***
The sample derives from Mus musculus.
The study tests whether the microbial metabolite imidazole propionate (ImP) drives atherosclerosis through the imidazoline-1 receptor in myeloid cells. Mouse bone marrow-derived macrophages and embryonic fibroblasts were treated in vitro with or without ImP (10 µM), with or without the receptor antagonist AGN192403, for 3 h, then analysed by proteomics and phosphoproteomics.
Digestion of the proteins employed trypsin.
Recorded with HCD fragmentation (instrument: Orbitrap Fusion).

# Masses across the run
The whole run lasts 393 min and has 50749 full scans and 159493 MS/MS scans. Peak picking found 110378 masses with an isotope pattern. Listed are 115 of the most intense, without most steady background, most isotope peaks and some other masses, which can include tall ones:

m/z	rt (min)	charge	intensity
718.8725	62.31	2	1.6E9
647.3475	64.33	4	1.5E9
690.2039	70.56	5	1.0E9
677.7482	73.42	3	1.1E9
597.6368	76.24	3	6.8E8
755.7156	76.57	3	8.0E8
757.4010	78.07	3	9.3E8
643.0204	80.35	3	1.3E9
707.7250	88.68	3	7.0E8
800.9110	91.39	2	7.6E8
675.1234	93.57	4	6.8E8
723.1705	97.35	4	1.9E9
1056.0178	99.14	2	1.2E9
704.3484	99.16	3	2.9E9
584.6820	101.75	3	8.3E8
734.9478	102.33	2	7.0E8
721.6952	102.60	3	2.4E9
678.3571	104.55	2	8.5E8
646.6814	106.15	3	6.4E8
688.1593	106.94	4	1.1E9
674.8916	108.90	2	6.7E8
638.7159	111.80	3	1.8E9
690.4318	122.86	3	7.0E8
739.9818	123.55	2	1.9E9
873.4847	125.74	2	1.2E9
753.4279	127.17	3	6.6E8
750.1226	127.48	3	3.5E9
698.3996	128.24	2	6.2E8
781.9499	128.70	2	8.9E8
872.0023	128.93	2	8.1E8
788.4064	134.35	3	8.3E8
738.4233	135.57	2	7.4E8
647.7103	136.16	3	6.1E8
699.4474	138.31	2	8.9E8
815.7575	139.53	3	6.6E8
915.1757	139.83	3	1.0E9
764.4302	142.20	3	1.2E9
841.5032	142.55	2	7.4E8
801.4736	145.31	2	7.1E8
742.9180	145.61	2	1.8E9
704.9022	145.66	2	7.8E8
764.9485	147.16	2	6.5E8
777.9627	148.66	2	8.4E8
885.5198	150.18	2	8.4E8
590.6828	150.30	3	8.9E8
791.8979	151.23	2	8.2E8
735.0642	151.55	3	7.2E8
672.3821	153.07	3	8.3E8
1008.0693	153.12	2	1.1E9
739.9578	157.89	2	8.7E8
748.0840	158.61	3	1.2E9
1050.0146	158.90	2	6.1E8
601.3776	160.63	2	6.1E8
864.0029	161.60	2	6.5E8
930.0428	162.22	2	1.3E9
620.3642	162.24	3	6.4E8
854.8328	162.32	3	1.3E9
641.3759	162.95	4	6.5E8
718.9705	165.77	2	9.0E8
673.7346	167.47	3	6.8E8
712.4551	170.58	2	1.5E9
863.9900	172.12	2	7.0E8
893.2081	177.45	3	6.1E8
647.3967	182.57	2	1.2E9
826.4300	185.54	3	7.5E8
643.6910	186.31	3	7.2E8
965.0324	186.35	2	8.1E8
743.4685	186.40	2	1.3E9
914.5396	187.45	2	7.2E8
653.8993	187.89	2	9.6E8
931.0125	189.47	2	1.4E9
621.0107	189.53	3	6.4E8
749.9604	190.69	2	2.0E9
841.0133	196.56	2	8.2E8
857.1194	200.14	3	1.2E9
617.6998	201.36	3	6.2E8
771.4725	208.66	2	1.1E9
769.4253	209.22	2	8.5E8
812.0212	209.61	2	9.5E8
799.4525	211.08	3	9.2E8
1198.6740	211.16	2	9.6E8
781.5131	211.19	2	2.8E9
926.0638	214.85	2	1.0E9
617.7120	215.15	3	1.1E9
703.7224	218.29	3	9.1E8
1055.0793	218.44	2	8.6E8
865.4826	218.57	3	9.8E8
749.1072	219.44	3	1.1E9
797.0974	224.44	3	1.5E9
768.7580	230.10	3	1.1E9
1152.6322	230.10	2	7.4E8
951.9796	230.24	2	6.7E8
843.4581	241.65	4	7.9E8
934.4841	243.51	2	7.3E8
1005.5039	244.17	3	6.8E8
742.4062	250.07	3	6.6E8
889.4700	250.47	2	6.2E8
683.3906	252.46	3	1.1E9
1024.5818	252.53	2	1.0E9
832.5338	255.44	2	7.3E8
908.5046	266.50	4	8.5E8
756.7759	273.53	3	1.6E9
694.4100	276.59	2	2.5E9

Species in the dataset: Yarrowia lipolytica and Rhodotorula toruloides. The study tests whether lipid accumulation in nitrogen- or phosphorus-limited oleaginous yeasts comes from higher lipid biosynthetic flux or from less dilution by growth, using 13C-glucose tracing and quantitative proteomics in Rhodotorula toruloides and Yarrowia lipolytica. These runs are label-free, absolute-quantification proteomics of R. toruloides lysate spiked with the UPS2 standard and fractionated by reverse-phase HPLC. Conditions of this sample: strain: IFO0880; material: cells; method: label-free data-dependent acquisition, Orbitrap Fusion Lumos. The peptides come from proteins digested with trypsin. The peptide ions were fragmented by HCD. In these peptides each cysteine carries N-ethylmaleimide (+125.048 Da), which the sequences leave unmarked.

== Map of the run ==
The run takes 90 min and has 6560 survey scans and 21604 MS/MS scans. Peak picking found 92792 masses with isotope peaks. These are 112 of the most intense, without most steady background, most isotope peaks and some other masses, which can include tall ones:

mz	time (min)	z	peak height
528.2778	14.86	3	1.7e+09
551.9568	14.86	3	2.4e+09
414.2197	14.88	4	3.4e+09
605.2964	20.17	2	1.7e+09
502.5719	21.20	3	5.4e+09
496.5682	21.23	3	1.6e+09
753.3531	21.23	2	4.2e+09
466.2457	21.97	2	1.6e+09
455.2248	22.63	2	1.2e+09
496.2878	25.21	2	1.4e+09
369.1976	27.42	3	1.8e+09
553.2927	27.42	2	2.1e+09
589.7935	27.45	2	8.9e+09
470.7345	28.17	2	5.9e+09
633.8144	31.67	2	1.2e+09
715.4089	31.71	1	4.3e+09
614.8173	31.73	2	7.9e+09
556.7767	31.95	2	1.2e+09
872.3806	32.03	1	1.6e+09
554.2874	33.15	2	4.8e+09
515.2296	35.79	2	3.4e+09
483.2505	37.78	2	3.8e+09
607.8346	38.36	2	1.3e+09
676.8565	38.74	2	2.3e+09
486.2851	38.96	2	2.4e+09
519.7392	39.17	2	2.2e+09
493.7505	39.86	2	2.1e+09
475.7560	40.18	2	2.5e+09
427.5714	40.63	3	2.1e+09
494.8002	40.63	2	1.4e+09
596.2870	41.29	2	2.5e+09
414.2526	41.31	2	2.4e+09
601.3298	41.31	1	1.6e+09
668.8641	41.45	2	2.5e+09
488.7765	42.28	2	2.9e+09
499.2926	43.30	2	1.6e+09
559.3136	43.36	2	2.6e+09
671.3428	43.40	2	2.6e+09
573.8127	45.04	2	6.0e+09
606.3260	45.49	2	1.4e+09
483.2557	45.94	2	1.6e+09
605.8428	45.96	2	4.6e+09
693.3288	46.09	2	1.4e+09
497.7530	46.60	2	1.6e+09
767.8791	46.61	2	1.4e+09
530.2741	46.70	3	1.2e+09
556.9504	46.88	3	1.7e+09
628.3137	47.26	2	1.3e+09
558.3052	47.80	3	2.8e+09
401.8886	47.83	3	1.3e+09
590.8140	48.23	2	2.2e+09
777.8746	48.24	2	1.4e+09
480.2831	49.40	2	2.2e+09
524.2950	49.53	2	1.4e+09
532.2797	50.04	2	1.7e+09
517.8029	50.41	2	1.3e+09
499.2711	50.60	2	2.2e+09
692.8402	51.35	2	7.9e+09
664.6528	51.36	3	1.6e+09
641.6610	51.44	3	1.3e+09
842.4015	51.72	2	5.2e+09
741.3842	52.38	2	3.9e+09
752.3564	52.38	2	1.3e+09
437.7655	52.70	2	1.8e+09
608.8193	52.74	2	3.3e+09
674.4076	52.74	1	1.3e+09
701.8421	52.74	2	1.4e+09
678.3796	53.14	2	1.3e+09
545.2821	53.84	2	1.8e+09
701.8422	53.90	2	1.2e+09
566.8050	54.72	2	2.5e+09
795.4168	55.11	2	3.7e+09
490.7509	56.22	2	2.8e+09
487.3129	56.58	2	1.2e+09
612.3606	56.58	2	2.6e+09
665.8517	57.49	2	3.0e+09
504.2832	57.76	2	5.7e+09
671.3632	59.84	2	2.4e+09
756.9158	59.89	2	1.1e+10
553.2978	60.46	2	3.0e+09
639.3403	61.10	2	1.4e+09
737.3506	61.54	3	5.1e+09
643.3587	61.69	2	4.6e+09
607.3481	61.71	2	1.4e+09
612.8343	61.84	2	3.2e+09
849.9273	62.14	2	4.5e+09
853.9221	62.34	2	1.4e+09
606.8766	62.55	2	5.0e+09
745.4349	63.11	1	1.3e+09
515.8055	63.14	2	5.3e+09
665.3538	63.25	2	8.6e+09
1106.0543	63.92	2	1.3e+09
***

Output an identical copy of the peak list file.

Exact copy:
The sample derives from Mus musculus.
The study tests whether the microbial metabolite imidazole propionate (ImP) drives atherosclerosis through the imidazoline-1 receptor in myeloid cells. Mouse bone marrow-derived macrophages and embryonic fibroblasts were treated in vitro with or without ImP (10 µM), with or without the receptor antagonist AGN192403, for 3 h, then analysed by proteomics and phosphoproteomics.
Digestion of the proteins employed trypsin.
Recorded with HCD fragmentation (instrument: Orbitrap Fusion).

# Masses across the run
The whole run lasts 393 min and has 50749 full scans and 159493 MS/MS scans. Peak picking found 110378 masses with an isotope pattern. Listed are 115 of the most intense, without most steady background, most isotope peaks and some other masses, which can include tall ones:

m/z	rt (min)	charge	intensity
718.8725	62.31	2	1.6E9
647.3475	64.33	4	1.5E9
690.2039	70.56	5	1.0E9
677.7482	73.42	3	1.1E9
597.6368	76.24	3	6.8E8
755.7156	76.57	3	8.0E8
757.4010	78.07	3	9.3E8
643.0204	80.35	3	1.3E9
707.7250	88.68	3	7.0E8
800.9110	91.39	2	7.6E8
675.1234	93.57	4	6.8E8
723.1705	97.35	4	1.9E9
1056.0178	99.14	2	1.2E9
704.3484	99.16	3	2.9E9
584.6820	101.75	3	8.3E8
734.9478	102.33	2	7.0E8
721.6952	102.60	3	2.4E9
678.3571	104.55	2	8.5E8
646.6814	106.15	3	6.4E8
688.1593	106.94	4	1.1E9
674.8916	108.90	2	6.7E8
638.7159	111.80	3	1.8E9
690.4318	122.86	3	7.0E8
739.9818	123.55	2	1.9E9
873.4847	125.74	2	1.2E9
753.4279	127.17	3	6.6E8
750.1226	127.48	3	3.5E9
698.3996	128.24	2	6.2E8
781.9499	128.70	2	8.9E8
872.0023	128.93	2	8.1E8
788.4064	134.35	3	8.3E8
738.4233	135.57	2	7.4E8
647.7103	136.16	3	6.1E8
699.4474	138.31	2	8.9E8
815.7575	139.53	3	6.6E8
915.1757	139.83	3	1.0E9
764.4302	142.20	3	1.2E9
841.5032	142.55	2	7.4E8
801.4736	145.31	2	7.1E8
742.9180	145.61	2	1.8E9
704.9022	145.66	2	7.8E8
764.9485	147.16	2	6.5E8
777.9627	148.66	2	8.4E8
885.5198	150.18	2	8.4E8
590.6828	150.30	3	8.9E8
791.8979	151.23	2	8.2E8
735.0642	151.55	3	7.2E8
672.3821	153.07	3	8.3E8
1008.0693	153.12	2	1.1E9
739.9578	157.89	2	8.7E8
748.0840	158.61	3	1.2E9
1050.0146	158.90	2	6.1E8
601.3776	160.63	2	6.1E8
864.0029	161.60	2	6.5E8
930.0428	162.22	2	1.3E9
620.3642	162.24	3	6.4E8
854.8328	162.32	3	1.3E9
641.3759	162.95	4	6.5E8
718.9705	165.77	2	9.0E8
673.7346	167.47	3	6.8E8
712.4551	170.58	2	1.5E9
863.9900	172.12	2	7.0E8
893.2081	177.45	3	6.1E8
647.3967	182.57	2	1.2E9
826.4300	185.54	3	7.5E8
643.6910	186.31	3	7.2E8
965.0324	186.35	2	8.1E8
743.4685	186.40	2	1.3E9
914.5396	187.45	2	7.2E8
653.8993	187.89	2	9.6E8
931.0125	189.47	2	1.4E9
621.0107	189.53	3	6.4E8
749.9604	190.69	2	2.0E9
841.0133	196.56	2	8.2E8
857.1194	200.14	3	1.2E9
617.6998	201.36	3	6.2E8
771.4725	208.66	2	1.1E9
769.4253	209.22	2	8.5E8
812.0212	209.61	2	9.5E8
799.4525	211.08	3	9.2E8
1198.6740	211.16	2	9.6E8
781.5131	211.19	2	2.8E9
926.0638	214.85	2	1.0E9
617.7120	215.15	3	1.1E9
703.7224	218.29	3	9.1E8
1055.0793	218.44	2	8.6E8
865.4826	218.57	3	9.8E8
749.1072	219.44	3	1.1E9
797.0974	224.44	3	1.5E9
768.7580	230.10	3	1.1E9
1152.6322	230.10	2	7.4E8
951.9796	230.24	2	6.7E8
843.4581	241.65	4	7.9E8
934.4841	243.51	2	7.3E8
1005.5039	244.17	3	6.8E8
742.4062	250.07	3	6.6E8
889.4700	250.47	2	6.2E8
683.3906	252.46	3	1.1E9
1024.5818	252.53	2	1.0E9
832.5338	255.44	2	7.3E8
908.5046	266.50	4	8.5E8
756.7759	273.53	3	1.6E9
694.4100	276.59	2	2.5E9

Species in the dataset: Yarrowia lipolytica and Rhodotorula toruloides. The study tests whether lipid accumulation in nitrogen- or phosphorus-limited oleaginous yeasts comes from higher lipid biosynthetic flux or from less dilution by growth, using 13C-glucose tracing and quantitative proteomics in Rhodotorula toruloides and Yarrowia lipolytica. These runs are label-free, absolute-quantification proteomics of R. toruloides lysate spiked with the UPS2 standard and fractionated by reverse-phase HPLC. Conditions of this sample: strain: IFO0880; material: cells; method: label-free data-dependent acquisition, Orbitrap Fusion Lumos. The peptides come from proteins digested with trypsin. The peptide ions were fragmented by HCD. In these peptides each cysteine carries N-ethylmaleimide (+125.048 Da), which the sequences leave unmarked.

== Map of the run ==
The run takes 90 min and has 6560 survey scans and 21604 MS/MS scans. Peak picking found 92792 masses with isotope peaks. These are 112 of the most intense, without most steady background, most isotope peaks and some other masses, which can include tall ones:

mz	time (min)	z	peak height
528.2778	14.86	3	1.7e+09
551.9568	14.86	3	2.4e+09
414.2197	14.88	4	3.4e+09
605.2964	20.17	2	1.7e+09
502.5719	21.20	3	5.4e+09
496.5682	21.23	3	1.6e+09
753.3531	21.23	2	4.2e+09
466.2457	21.97	2	1.6e+09
455.2248	22.63	2	1.2e+09
496.2878	25.21	2	1.4e+09
369.1976	27.42	3	1.8e+09
553.2927	27.42	2	2.1e+09
589.7935	27.45	2	8.9e+09
470.7345	28.17	2	5.9e+09
633.8144	31.67	2	1.2e+09
715.4089	31.71	1	4.3e+09
614.8173	31.73	2	7.9e+09
556.7767	31.95	2	1.2e+09
872.3806	32.03	1	1.6e+09
554.2874	33.15	2	4.8e+09
515.2296	35.79	2	3.4e+09
483.2505	37.78	2	3.8e+09
607.8346	38.36	2	1.3e+09
676.8565	38.74	2	2.3e+09
486.2851	38.96	2	2.4e+09
519.7392	39.17	2	2.2e+09
493.7505	39.86	2	2.1e+09
475.7560	40.18	2	2.5e+09
427.5714	40.63	3	2.1e+09
494.8002	40.63	2	1.4e+09
596.2870	41.29	2	2.5e+09
414.2526	41.31	2	2.4e+09
601.3298	41.31	1	1.6e+09
668.8641	41.45	2	2.5e+09
488.7765	42.28	2	2.9e+09
499.2926	43.30	2	1.6e+09
559.3136	43.36	2	2.6e+09
671.3428	43.40	2	2.6e+09
573.8127	45.04	2	6.0e+09
606.3260	45.49	2	1.4e+09
483.2557	45.94	2	1.6e+09
605.8428	45.96	2	4.6e+09
693.3288	46.09	2	1.4e+09
497.7530	46.60	2	1.6e+09
767.8791	46.61	2	1.4e+09
530.2741	46.70	3	1.2e+09
556.9504	46.88	3	1.7e+09
628.3137	47.26	2	1.3e+09
558.3052	47.80	3	2.8e+09
401.8886	47.83	3	1.3e+09
590.8140	48.23	2	2.2e+09
777.8746	48.24	2	1.4e+09
480.2831	49.40	2	2.2e+09
524.2950	49.53	2	1.4e+09
532.2797	50.04	2	1.7e+09
517.8029	50.41	2	1.3e+09
499.2711	50.60	2	2.2e+09
692.8402	51.35	2	7.9e+09
664.6528	51.36	3	1.6e+09
641.6610	51.44	3	1.3e+09
842.4015	51.72	2	5.2e+09
741.3842	52.38	2	3.9e+09
752.3564	52.38	2	1.3e+09
437.7655	52.70	2	1.8e+09
608.8193	52.74	2	3.3e+09
674.4076	52.74	1	1.3e+09
701.8421	52.74	2	1.4e+09
678.3796	53.14	2	1.3e+09
545.2821	53.84	2	1.8e+09
701.8422	53.90	2	1.2e+09
566.8050	54.72	2	2.5e+09
795.4168	55.11	2	3.7e+09
490.7509	56.22	2	2.8e+09
487.3129	56.58	2	1.2e+09
612.3606	56.58	2	2.6e+09
665.8517	57.49	2	3.0e+09
504.2832	57.76	2	5.7e+09
671.3632	59.84	2	2.4e+09
756.9158	59.89	2	1.1e+10
553.2978	60.46	2	3.0e+09
639.3403	61.10	2	1.4e+09
737.3506	61.54	3	5.1e+09
643.3587	61.69	2	4.6e+09
607.3481	61.71	2	1.4e+09
612.8343	61.84	2	3.2e+09
849.9273	62.14	2	4.5e+09
853.9221	62.34	2	1.4e+09
606.8766	62.55	2	5.0e+09
745.4349	63.11	1	1.3e+09
515.8055	63.14	2	5.3e+09
665.3538	63.25	2	8.6e+09
1106.0543	63.92	2	1.3e+09